Get Carter

Other mistake: At the end just as Carter is about to be shot, he is facing the sea as he goes to throw his gun away. At this point the gunman fires and hits Carter square in the forehead. The position of the gunman is shown as being behind Carter and to his right (this is seen when the gunman lines up to take aim). Even though Carter leans back as he throws his gun away, he would have been hit somewhere on the right side of his head or temple at best.

Continuity mistake: When Carter is shot at the very end of the film, his shot gun falls clear of his body. In the following shot as the sea washes around his body, his hand is resting on the gun.

More mistakes in Get Carter

Jack Carter: You couldn't run an egg and spoon race Eric.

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Trivia: One of the most memorable things about Get Carter is its use of locations in and around Newcastle. (Indeed, director Mike Hodges even rewrote the script at some points to make use of the locations he'd found.) But what is not so widely known is that the book the film is based on - "Jack's Return Home" by Ted Lewis - was not set in Newcastle at all. It was set in Doncaster.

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Question: Why does Jack insist that his pint of bitter be in a THIN glass? I've tried doing some Google research on the question and haven't come up with a satisfactory answer. One person says it's a Northerners vs Southerners custom, one says it's in case he needs to use the glass as a weapon, another says he's just being a jerk to the barman as he'd already started to pull it, and a fourth says it's just because that's how Carter ordered it in the novel. Nobody seems to know for certain, though. I'm hoping that maybe someone's seen an interview with Michael Caine or Ted Lewis and has the real answer.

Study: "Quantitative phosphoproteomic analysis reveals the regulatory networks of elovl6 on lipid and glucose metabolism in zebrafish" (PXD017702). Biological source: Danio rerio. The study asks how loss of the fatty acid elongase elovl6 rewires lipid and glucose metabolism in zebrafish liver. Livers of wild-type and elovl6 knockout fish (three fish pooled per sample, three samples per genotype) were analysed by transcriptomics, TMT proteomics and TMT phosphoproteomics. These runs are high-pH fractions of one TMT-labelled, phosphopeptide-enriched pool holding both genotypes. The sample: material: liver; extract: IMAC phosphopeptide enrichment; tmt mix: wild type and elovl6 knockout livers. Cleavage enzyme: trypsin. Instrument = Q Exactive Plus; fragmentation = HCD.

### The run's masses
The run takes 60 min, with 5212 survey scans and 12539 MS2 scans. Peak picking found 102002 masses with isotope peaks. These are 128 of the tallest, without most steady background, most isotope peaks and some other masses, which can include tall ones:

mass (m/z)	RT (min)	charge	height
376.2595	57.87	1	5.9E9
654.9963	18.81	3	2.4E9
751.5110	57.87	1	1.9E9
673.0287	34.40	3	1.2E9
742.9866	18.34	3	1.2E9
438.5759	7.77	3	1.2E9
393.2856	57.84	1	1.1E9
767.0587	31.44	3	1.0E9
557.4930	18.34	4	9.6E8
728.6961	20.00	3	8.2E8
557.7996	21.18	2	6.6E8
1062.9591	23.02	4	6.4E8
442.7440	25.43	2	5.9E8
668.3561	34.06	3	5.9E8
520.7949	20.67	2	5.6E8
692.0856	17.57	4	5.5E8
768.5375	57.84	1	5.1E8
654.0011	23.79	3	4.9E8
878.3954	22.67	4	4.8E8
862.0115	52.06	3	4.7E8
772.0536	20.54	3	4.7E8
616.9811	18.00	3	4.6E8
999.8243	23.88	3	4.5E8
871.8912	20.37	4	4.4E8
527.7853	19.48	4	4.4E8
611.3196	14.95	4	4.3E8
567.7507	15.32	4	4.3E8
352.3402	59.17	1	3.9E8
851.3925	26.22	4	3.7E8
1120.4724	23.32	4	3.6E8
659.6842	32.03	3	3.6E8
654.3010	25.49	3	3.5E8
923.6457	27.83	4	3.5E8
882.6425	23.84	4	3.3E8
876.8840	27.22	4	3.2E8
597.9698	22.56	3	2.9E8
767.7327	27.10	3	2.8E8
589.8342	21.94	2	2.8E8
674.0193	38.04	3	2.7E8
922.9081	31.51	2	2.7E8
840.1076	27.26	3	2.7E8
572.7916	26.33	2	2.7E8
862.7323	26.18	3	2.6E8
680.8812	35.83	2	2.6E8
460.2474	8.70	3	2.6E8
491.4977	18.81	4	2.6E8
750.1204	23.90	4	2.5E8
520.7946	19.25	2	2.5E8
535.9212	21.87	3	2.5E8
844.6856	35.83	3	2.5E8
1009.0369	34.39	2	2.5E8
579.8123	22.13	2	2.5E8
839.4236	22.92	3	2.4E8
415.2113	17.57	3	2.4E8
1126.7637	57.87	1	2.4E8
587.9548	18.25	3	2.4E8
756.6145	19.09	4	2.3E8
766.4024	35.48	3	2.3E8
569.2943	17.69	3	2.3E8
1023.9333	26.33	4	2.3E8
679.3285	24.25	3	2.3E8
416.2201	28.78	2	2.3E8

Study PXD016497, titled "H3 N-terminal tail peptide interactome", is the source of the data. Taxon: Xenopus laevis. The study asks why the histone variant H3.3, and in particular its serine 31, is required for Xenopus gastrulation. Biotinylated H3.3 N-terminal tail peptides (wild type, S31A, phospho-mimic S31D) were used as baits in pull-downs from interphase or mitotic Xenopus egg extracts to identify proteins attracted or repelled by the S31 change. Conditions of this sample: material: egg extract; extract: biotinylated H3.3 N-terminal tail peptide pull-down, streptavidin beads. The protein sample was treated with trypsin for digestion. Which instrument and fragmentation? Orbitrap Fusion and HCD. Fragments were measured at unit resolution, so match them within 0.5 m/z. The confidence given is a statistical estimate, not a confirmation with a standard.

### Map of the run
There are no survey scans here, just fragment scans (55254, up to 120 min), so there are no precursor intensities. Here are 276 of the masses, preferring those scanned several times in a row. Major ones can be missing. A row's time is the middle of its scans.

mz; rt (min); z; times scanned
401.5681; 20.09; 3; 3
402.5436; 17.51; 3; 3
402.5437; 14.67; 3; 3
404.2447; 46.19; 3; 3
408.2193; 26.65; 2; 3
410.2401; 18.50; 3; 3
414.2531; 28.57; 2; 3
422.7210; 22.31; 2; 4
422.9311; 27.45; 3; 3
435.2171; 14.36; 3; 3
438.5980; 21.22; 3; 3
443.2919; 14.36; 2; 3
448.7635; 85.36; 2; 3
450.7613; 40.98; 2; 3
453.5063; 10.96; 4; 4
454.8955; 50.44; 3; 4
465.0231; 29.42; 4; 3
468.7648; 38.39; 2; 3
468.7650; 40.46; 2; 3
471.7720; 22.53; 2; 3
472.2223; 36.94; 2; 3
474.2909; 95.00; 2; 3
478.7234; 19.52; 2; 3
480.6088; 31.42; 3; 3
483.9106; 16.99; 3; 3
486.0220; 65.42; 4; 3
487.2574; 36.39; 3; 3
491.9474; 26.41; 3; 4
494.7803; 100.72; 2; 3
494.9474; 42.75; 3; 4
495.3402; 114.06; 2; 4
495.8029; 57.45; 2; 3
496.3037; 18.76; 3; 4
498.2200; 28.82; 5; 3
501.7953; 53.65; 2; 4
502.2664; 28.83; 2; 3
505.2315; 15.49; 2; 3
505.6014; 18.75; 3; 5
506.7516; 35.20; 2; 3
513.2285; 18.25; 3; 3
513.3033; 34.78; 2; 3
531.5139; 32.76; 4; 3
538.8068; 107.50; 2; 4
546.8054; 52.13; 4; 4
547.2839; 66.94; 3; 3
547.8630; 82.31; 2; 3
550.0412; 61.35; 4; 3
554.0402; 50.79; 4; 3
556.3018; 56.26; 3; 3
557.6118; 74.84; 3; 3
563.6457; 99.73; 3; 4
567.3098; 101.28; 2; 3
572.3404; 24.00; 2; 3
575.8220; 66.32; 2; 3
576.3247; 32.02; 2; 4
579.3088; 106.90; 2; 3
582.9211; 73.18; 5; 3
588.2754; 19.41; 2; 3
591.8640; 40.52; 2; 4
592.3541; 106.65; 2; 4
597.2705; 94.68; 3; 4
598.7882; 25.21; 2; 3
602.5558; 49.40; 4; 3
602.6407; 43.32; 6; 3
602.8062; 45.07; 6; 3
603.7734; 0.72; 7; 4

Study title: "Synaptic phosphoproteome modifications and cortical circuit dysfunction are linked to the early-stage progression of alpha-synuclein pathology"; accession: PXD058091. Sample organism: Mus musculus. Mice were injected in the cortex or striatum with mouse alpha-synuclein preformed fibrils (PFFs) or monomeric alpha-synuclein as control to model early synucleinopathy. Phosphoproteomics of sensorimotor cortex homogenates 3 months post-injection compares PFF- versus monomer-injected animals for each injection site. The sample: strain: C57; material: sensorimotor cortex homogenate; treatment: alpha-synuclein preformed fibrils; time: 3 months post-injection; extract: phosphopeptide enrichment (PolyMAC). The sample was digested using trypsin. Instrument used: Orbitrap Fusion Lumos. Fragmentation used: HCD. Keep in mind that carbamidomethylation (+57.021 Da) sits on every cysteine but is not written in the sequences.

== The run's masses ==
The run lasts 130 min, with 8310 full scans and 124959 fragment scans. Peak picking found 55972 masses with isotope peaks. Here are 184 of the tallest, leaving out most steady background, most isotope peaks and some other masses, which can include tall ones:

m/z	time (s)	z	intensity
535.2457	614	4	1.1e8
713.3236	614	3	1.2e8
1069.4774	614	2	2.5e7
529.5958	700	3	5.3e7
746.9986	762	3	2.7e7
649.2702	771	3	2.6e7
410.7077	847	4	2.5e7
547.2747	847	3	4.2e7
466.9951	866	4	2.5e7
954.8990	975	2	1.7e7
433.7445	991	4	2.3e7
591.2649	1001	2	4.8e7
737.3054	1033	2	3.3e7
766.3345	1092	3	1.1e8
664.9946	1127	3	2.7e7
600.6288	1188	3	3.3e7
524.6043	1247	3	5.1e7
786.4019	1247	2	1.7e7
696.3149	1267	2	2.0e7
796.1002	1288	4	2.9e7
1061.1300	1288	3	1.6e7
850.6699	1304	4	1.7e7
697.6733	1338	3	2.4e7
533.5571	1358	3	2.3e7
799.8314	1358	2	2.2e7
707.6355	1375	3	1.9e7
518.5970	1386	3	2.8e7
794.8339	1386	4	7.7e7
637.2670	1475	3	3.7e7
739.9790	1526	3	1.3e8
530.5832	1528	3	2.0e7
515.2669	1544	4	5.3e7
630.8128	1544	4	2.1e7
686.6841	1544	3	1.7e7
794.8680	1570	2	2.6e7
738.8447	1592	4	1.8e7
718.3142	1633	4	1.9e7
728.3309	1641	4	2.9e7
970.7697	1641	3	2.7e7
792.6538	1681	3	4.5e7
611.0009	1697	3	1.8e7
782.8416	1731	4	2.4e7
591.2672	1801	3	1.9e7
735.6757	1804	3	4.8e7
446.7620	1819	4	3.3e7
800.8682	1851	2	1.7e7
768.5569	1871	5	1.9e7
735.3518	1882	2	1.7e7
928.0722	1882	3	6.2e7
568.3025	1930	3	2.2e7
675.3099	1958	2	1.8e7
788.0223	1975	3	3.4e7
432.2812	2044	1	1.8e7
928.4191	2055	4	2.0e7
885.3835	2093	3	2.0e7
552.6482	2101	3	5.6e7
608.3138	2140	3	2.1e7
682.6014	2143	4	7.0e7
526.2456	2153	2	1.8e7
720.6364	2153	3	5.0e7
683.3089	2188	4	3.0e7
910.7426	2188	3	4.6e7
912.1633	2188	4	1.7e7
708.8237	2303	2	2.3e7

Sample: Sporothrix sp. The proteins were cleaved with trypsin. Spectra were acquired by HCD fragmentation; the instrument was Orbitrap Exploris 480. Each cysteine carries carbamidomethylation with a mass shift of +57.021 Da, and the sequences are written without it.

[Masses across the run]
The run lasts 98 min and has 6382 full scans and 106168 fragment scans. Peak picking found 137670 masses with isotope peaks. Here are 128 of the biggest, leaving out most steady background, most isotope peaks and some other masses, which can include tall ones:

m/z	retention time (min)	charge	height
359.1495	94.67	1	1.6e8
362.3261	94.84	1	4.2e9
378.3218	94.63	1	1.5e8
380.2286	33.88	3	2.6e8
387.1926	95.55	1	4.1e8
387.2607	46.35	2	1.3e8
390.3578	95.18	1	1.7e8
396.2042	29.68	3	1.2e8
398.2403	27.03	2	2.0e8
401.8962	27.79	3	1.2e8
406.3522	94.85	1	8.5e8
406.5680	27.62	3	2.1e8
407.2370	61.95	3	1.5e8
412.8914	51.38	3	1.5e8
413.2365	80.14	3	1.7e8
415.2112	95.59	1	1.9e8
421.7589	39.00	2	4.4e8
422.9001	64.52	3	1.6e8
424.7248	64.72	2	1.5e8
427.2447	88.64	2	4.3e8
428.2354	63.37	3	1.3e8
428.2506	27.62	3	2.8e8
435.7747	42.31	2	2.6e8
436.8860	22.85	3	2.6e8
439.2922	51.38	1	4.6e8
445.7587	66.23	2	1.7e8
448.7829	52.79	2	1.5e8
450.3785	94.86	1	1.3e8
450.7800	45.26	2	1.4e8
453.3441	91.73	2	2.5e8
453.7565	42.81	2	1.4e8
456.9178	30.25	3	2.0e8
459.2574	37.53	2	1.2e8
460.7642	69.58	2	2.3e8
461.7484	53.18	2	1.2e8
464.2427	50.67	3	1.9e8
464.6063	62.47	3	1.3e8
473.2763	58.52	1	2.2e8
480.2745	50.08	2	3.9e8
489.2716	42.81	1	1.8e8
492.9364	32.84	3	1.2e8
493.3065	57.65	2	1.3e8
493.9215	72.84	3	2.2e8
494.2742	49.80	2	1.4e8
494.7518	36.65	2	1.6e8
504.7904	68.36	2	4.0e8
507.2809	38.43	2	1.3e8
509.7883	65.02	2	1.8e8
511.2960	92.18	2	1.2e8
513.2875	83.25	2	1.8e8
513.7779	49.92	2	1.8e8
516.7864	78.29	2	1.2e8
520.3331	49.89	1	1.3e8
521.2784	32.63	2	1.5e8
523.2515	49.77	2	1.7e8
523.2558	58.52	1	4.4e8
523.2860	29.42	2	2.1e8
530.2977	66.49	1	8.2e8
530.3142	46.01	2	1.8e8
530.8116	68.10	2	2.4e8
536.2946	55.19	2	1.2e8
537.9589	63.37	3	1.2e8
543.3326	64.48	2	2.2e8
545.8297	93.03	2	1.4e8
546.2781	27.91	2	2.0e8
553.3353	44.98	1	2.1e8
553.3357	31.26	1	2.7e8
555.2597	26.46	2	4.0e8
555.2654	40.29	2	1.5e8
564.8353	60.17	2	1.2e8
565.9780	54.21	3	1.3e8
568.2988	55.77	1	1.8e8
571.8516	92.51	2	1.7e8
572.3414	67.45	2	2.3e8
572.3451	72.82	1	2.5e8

Captain Defenestrator Premium member

Chosen answer: Its the northerners V southerners for that time period - northerners drank from jugs (the pint glass with the handle) and southerners drank from tall pint glasses that are more commonly used today. Jack, being from London, wanted it in a tall glass.

Answer: It's a show of sophistication. Working class men in pubs and clubs (north, south, and London) typically drank from beer mugs. By insisting on a thin glass Jack is making a public display, of socially distancing himself from the average beer drinking peers, showing he has refined himself from his working class roots.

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